And that is why I recently urged the dedicated and committed devotees of a prominent leader to be less concerned at the moment with Jews who do not don phylacteries or do not have kosher mezuzahs on their doors and more concerned with those who though they do don the phylacteries and have the kosher mezuzahs are not setting good examples to their children, their associates, even their pupils, by their disregard of those portions of the Torah which mandate honesty and integrity in our dealings with all men observant and non-observant, Jewish and non-Jewish. Indeed, they could start such a campaign in the very Yeshivot dedicated to the propagation of Torah.
Again I say only a minority is guilty. But we cannot afford to tolerate even a tiny minority to embarrass all our people. And we must see to it that youngsters appreciate that cheating in any form is a more heinous offense than eating non-kosher food. And in suiting a fellow human is more unforgivable than desecrating the Sabbath or eating on Yom Kippur. The Talmud so tells us. (See Bava Metzia 58b) And it is imperative that we learn this especially on Passover.
The leaven of which we must rid our homes is only a symbol of the leaven in our souls of which we must rid ourselves. (See Berachos 17a) That leaven is self-indulgence the self-indulgence that goads us to advance ourselves at the expense of others the self-indulgence that prompts us to acquire worldly goods by foul means the self-indulgence that makes us insensitive to the standards of honesty and integrity that God Himself ordained.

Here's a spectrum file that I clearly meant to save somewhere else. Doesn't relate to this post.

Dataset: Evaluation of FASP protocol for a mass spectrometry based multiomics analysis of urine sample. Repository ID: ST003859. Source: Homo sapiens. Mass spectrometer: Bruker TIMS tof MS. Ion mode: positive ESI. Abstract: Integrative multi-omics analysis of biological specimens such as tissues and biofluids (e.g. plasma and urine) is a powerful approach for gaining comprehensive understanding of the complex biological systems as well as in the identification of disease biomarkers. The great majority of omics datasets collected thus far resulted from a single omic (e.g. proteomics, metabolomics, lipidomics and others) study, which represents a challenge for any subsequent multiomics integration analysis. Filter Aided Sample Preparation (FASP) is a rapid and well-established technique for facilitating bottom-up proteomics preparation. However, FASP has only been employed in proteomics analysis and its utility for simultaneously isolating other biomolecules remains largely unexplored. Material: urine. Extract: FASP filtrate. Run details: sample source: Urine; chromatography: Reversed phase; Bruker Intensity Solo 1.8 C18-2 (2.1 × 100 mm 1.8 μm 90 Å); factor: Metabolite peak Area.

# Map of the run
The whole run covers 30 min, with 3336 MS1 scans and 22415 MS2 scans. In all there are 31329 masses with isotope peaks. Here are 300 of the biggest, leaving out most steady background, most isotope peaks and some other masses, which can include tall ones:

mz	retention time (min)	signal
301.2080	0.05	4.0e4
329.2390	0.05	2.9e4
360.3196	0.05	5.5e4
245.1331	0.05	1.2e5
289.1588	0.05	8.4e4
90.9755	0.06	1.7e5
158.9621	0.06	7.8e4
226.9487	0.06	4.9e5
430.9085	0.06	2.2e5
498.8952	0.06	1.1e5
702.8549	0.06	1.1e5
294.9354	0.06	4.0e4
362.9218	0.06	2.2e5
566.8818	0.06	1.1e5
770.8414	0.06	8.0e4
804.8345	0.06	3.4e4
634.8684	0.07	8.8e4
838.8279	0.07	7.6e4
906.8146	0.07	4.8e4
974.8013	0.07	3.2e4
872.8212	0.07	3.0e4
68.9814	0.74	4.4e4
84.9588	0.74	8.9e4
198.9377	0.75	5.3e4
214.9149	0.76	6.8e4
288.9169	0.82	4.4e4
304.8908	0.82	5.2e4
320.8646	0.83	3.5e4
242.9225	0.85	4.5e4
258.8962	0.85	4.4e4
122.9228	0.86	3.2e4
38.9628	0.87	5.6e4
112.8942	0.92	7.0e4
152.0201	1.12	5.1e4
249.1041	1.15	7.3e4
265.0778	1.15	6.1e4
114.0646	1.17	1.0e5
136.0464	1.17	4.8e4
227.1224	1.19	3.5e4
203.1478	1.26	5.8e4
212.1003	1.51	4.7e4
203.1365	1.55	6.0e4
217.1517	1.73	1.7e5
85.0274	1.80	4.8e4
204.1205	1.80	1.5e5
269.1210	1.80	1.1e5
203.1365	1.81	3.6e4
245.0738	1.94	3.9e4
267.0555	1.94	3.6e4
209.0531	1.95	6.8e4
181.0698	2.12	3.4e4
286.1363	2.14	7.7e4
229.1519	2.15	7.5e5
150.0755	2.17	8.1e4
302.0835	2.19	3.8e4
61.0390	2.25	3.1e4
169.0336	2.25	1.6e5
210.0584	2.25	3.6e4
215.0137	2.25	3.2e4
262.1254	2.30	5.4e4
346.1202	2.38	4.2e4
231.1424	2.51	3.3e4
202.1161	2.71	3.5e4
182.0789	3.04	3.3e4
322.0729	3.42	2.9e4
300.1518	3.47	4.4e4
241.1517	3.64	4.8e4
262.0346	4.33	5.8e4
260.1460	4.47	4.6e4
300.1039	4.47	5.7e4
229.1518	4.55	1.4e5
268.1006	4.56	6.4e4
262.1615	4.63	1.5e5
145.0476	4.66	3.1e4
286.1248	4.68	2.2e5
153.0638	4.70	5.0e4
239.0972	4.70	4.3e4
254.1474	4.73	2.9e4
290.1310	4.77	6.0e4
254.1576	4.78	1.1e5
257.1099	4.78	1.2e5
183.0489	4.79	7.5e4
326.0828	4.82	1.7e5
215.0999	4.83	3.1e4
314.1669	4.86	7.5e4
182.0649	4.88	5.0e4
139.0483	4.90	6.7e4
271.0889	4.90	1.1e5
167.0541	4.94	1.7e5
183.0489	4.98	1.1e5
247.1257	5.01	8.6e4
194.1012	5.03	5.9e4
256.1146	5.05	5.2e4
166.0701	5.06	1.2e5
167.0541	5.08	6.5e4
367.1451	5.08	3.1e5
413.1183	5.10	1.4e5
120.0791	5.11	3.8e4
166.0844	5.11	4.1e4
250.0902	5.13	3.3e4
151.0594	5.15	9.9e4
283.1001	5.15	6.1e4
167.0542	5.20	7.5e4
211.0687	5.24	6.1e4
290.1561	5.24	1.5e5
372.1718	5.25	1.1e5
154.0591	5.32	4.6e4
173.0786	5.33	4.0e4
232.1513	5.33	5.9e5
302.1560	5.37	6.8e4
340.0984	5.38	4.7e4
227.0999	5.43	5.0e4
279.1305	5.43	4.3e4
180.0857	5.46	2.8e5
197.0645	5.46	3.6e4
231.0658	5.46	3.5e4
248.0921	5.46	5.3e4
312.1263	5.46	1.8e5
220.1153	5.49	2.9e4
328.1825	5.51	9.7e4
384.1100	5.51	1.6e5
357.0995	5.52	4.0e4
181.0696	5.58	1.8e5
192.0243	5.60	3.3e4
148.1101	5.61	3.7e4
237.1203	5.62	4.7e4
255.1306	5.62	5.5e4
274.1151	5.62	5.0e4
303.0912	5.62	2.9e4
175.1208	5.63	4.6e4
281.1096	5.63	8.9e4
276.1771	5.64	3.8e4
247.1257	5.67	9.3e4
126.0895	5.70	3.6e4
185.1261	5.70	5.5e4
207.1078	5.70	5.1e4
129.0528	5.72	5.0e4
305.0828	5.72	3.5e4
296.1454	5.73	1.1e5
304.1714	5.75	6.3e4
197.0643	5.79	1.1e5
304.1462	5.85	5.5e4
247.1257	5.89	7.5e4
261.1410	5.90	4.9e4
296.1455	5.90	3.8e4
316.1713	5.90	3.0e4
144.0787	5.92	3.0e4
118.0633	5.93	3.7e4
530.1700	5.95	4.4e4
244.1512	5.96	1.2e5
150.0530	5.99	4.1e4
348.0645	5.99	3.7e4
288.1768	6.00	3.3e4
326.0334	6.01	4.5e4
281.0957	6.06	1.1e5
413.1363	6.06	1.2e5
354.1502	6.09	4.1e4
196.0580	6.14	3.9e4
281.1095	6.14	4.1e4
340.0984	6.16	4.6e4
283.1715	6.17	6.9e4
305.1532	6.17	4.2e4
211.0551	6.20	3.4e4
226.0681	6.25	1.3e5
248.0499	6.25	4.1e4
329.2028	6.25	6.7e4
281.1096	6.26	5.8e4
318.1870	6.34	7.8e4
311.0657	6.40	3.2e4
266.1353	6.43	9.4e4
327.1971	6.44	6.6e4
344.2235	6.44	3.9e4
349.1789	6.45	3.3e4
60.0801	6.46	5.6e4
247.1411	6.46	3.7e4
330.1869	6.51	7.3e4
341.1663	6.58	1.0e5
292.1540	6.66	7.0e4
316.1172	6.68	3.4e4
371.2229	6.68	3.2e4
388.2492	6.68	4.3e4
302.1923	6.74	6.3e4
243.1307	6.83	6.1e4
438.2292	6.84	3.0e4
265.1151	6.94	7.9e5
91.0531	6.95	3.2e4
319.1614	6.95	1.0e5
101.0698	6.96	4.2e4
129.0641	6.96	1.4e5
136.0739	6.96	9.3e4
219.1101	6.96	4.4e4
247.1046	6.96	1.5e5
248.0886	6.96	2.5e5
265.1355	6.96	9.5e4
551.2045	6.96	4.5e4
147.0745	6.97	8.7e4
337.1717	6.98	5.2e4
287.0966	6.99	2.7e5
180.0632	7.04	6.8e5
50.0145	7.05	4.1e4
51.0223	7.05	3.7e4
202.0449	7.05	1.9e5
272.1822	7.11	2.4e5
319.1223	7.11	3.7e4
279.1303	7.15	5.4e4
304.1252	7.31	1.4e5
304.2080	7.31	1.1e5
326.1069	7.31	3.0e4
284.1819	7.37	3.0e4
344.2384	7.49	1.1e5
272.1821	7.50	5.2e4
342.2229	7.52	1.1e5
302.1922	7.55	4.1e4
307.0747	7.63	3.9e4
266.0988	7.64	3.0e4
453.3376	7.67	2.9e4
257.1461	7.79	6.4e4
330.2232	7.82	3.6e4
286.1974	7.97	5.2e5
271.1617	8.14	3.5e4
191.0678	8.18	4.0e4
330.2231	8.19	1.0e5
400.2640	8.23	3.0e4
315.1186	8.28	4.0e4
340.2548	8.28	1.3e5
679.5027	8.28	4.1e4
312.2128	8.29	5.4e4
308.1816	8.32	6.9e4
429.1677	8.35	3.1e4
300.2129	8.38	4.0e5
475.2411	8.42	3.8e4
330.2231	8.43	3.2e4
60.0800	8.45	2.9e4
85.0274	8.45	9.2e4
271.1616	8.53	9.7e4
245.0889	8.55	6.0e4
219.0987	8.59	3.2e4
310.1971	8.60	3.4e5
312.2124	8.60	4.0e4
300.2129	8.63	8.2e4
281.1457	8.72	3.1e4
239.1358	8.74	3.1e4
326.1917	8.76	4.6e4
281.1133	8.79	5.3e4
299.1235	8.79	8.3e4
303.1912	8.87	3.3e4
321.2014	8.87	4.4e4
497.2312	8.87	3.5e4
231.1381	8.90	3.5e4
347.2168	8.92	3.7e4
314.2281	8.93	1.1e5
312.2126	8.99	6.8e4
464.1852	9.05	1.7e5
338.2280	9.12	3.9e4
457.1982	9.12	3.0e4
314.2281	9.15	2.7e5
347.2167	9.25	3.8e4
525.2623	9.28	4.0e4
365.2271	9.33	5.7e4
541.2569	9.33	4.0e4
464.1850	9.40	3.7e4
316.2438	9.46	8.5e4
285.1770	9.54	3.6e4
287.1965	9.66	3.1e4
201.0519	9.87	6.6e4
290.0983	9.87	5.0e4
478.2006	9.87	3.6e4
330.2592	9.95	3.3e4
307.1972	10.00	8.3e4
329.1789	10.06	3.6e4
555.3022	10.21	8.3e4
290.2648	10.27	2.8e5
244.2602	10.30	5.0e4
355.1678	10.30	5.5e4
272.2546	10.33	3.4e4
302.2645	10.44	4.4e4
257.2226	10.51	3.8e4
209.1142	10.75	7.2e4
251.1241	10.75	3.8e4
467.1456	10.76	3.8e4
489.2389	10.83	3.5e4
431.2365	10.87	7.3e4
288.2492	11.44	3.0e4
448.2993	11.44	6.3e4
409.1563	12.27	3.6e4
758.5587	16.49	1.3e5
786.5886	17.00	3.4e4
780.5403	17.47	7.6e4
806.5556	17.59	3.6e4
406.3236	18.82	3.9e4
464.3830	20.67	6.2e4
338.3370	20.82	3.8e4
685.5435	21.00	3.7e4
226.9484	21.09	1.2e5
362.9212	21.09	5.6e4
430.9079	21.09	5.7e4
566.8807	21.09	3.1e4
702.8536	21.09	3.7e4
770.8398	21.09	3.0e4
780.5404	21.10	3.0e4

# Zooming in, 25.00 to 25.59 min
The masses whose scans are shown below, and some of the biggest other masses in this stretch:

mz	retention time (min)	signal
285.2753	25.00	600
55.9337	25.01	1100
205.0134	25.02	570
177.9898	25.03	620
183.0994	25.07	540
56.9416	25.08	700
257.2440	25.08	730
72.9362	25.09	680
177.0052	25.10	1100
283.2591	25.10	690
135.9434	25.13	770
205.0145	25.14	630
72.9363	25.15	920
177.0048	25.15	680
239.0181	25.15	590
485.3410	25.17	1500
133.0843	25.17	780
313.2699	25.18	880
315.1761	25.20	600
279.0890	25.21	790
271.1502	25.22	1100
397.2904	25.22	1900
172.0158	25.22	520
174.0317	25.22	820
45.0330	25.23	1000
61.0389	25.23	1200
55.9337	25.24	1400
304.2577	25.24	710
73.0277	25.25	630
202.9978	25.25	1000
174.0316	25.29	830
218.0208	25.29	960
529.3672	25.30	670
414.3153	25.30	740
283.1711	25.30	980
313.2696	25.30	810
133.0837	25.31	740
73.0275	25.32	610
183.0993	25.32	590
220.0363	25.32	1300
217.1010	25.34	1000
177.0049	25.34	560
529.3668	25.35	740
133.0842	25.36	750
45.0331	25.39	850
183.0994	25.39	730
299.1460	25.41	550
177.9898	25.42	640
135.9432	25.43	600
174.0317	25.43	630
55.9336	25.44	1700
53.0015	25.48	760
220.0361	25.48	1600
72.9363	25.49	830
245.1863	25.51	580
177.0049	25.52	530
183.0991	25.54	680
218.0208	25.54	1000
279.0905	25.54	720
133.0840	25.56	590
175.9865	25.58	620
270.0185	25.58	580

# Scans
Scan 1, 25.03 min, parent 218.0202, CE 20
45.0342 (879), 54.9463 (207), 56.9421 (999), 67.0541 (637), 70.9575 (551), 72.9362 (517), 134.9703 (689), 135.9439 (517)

Among the tiny minority that flouts the will of God there are, of course, non-Orthodox Jews as well as orthodox Jews. But when orthodox Jews are the offenders the stench is more pronounced. Decent people feel more outraged when those who ostensibly presume to be obedient to God in one area, ignore His commands in another area. But these decent people should remember that villains of all persuasions have the need to camouflage their villainy.
They often seek a cloak of righteousness sometimes only to conceal their real purpose and sometimes to maintain a good self-image which is necessary for mental health. In a milieu in which religiosity is respected the villain will purport to be a religious man. In a communist society he will be a highly vocal worshipper of Marx or Lenin or Stalin. In the academic community he will shout the values respected in that circle academic freedom or free, uninhibited research. Let us not forget that even Nero justified his burning of Rome to rid it of Christians. This is the pattern of evil men everywhere. They need masks. We must not condemn the masks but rather the men who use them. And when religious observance is the mask it is our duty not to demean religious observance as an ideal but rather to unmask or unfrock those who misuse it.
I write this message not because these men have done so much damage recently to the image of orthodox Jews. I write rather because of offenses which all we encounter so often in our daily dealings and which prompt us to question whether there is any correlation between religious observance and good character. That is what concerns me.
There was a time when a man who wore Tefilin was presumed to be an honest man. This was a rule of law. I want the return to that condition and no more.